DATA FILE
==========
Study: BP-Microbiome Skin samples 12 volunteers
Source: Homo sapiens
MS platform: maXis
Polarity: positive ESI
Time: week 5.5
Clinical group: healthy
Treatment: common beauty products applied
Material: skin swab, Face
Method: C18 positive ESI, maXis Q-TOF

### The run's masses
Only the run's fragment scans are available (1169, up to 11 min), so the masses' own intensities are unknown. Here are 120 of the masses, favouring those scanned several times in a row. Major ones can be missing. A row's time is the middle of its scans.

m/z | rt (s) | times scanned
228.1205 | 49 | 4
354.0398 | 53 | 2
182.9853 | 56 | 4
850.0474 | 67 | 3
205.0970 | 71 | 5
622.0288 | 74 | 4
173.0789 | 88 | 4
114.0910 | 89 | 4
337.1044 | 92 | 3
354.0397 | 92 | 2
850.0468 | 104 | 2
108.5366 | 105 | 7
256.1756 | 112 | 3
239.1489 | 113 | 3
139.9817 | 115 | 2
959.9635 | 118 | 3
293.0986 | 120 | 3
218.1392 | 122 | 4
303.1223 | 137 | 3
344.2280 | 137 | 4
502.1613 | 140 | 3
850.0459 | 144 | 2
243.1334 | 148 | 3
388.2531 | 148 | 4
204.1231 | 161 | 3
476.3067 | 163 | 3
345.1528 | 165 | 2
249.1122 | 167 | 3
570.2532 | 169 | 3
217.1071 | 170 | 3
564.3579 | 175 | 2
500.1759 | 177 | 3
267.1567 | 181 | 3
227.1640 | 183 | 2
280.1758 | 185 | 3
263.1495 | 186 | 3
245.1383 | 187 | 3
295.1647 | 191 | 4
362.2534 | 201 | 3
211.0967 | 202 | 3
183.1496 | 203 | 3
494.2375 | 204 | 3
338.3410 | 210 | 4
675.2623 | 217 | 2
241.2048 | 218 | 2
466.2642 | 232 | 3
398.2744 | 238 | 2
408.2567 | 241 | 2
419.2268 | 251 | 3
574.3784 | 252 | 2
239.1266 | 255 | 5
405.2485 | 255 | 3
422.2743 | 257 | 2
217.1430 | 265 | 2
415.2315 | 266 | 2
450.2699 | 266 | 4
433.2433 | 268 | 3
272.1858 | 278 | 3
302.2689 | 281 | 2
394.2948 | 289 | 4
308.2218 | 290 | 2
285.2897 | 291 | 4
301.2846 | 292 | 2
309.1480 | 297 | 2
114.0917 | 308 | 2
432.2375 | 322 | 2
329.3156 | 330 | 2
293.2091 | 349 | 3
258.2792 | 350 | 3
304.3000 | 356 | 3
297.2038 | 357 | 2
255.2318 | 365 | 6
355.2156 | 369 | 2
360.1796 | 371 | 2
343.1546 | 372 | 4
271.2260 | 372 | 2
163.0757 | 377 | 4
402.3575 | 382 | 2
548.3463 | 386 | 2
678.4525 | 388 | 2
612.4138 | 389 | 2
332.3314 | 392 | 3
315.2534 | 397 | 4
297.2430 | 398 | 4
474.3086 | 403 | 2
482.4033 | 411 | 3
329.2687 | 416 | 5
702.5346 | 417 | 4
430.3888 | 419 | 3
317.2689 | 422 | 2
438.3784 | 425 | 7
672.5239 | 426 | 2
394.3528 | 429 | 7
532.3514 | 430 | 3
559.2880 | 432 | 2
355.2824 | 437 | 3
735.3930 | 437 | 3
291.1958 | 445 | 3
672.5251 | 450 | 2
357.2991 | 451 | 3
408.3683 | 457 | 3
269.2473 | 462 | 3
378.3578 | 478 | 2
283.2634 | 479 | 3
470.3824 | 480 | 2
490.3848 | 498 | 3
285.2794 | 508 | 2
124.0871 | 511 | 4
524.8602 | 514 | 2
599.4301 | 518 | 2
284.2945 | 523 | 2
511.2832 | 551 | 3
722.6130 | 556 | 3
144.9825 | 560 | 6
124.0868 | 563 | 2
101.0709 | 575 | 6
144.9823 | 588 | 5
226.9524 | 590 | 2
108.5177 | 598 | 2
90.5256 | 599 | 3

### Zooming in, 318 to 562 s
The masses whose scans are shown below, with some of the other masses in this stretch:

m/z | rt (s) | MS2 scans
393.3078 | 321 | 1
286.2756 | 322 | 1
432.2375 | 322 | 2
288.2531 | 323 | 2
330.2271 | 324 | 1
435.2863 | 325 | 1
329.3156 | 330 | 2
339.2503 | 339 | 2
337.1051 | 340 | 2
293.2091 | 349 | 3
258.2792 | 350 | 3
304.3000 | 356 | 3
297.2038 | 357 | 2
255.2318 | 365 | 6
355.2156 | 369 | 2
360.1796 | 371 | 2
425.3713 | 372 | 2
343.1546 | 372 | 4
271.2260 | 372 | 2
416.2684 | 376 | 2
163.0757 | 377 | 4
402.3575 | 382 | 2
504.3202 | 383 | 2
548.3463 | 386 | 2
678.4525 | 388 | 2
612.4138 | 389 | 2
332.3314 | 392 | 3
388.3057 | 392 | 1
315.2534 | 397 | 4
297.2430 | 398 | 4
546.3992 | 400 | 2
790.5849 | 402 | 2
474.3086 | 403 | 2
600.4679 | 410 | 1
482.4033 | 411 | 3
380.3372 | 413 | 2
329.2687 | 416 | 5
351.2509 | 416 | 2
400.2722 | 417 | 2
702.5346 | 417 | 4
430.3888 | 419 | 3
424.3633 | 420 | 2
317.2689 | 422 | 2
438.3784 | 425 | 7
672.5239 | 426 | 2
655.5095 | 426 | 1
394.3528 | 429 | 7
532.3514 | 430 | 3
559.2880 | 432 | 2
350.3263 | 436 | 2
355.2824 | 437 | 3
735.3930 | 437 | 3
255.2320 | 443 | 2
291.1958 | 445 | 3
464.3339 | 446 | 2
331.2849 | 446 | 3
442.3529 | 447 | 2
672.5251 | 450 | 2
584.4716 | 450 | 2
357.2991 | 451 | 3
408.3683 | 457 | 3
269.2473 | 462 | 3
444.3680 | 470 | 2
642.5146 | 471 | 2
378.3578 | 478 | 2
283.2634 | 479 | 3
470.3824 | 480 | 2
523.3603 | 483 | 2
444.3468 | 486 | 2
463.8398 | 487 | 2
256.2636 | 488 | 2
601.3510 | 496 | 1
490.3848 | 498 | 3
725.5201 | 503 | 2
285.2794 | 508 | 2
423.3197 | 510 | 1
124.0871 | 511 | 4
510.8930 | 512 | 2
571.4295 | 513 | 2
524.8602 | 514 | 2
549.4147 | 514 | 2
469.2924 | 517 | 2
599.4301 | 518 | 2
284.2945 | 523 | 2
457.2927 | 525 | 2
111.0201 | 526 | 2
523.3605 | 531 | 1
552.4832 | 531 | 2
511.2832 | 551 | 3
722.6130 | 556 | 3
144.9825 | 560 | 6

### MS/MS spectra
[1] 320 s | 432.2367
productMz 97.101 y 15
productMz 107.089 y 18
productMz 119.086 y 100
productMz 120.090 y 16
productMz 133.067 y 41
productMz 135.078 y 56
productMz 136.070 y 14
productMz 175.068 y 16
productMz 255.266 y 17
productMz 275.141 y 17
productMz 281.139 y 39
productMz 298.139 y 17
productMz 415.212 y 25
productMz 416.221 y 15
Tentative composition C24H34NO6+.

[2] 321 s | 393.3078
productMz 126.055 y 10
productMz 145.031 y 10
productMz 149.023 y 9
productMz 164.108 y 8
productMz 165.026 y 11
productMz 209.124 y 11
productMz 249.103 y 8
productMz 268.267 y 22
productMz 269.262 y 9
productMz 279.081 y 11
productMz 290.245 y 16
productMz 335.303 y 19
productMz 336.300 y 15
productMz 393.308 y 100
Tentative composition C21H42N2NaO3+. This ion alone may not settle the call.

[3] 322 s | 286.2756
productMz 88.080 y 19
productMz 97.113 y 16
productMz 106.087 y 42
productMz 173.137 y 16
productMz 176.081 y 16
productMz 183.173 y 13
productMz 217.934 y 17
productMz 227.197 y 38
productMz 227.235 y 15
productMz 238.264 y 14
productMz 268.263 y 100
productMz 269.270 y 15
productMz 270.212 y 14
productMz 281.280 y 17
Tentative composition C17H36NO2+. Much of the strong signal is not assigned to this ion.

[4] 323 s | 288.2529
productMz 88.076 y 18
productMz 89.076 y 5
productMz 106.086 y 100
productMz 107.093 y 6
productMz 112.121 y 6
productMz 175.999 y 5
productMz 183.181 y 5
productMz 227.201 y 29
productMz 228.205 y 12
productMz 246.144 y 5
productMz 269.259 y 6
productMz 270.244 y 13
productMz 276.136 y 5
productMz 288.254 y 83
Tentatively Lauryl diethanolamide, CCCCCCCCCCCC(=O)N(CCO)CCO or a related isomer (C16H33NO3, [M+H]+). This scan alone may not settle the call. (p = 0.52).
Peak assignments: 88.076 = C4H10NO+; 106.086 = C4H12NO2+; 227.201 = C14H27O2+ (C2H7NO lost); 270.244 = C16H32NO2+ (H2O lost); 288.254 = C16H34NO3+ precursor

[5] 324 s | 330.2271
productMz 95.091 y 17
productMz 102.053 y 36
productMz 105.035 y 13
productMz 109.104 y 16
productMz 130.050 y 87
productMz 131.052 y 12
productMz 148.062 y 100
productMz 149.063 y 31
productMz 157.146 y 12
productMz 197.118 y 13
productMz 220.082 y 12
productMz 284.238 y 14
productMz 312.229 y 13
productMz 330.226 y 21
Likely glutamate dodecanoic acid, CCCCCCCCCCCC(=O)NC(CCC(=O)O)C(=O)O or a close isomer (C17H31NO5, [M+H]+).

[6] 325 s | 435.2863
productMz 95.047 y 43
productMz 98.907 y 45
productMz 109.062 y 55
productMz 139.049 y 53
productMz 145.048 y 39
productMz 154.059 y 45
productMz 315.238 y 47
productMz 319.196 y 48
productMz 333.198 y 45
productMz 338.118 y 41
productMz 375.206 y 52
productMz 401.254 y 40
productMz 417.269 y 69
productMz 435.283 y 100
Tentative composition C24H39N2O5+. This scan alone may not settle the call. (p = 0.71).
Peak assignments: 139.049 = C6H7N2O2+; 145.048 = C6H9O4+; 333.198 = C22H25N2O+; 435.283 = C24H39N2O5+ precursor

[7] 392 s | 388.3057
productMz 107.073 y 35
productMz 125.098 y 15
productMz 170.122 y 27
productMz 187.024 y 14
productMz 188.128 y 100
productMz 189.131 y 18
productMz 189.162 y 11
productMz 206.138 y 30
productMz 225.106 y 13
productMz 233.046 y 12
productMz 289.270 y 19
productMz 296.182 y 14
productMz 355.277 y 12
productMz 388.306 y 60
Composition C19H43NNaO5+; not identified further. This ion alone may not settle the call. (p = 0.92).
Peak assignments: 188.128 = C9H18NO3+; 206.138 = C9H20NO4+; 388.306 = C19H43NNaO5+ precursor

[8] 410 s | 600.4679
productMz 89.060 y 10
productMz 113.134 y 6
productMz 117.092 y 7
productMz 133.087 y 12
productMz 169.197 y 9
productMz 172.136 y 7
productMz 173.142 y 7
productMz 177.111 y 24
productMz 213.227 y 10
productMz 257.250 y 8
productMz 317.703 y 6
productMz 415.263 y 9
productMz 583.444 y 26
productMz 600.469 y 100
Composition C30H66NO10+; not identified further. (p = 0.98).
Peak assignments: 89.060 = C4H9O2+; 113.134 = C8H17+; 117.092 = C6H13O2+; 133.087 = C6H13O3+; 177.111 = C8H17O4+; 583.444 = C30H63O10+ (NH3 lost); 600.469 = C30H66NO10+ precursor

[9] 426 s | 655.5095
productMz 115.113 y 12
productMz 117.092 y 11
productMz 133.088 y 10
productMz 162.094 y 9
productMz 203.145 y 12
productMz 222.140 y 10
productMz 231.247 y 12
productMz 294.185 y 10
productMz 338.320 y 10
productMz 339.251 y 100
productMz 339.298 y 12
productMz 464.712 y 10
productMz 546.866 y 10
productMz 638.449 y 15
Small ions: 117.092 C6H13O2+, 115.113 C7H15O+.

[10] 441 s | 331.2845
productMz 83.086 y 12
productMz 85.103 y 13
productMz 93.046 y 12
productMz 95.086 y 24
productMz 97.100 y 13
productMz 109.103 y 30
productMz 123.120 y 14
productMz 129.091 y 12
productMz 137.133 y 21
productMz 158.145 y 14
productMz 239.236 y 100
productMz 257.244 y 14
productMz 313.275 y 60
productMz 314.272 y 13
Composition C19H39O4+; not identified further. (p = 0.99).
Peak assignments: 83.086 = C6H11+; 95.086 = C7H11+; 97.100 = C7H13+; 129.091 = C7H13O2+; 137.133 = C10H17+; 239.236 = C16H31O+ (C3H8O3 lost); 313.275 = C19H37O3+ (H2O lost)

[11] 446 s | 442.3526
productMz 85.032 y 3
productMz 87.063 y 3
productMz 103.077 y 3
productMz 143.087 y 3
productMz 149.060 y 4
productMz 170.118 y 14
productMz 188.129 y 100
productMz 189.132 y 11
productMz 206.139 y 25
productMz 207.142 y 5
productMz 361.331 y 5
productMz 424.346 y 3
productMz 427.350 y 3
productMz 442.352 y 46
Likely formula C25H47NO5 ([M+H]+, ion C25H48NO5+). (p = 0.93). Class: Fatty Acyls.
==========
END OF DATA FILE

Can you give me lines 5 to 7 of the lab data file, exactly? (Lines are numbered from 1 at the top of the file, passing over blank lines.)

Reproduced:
Time: week 5.5
Clinical group: healthy
Treatment: common beauty products applied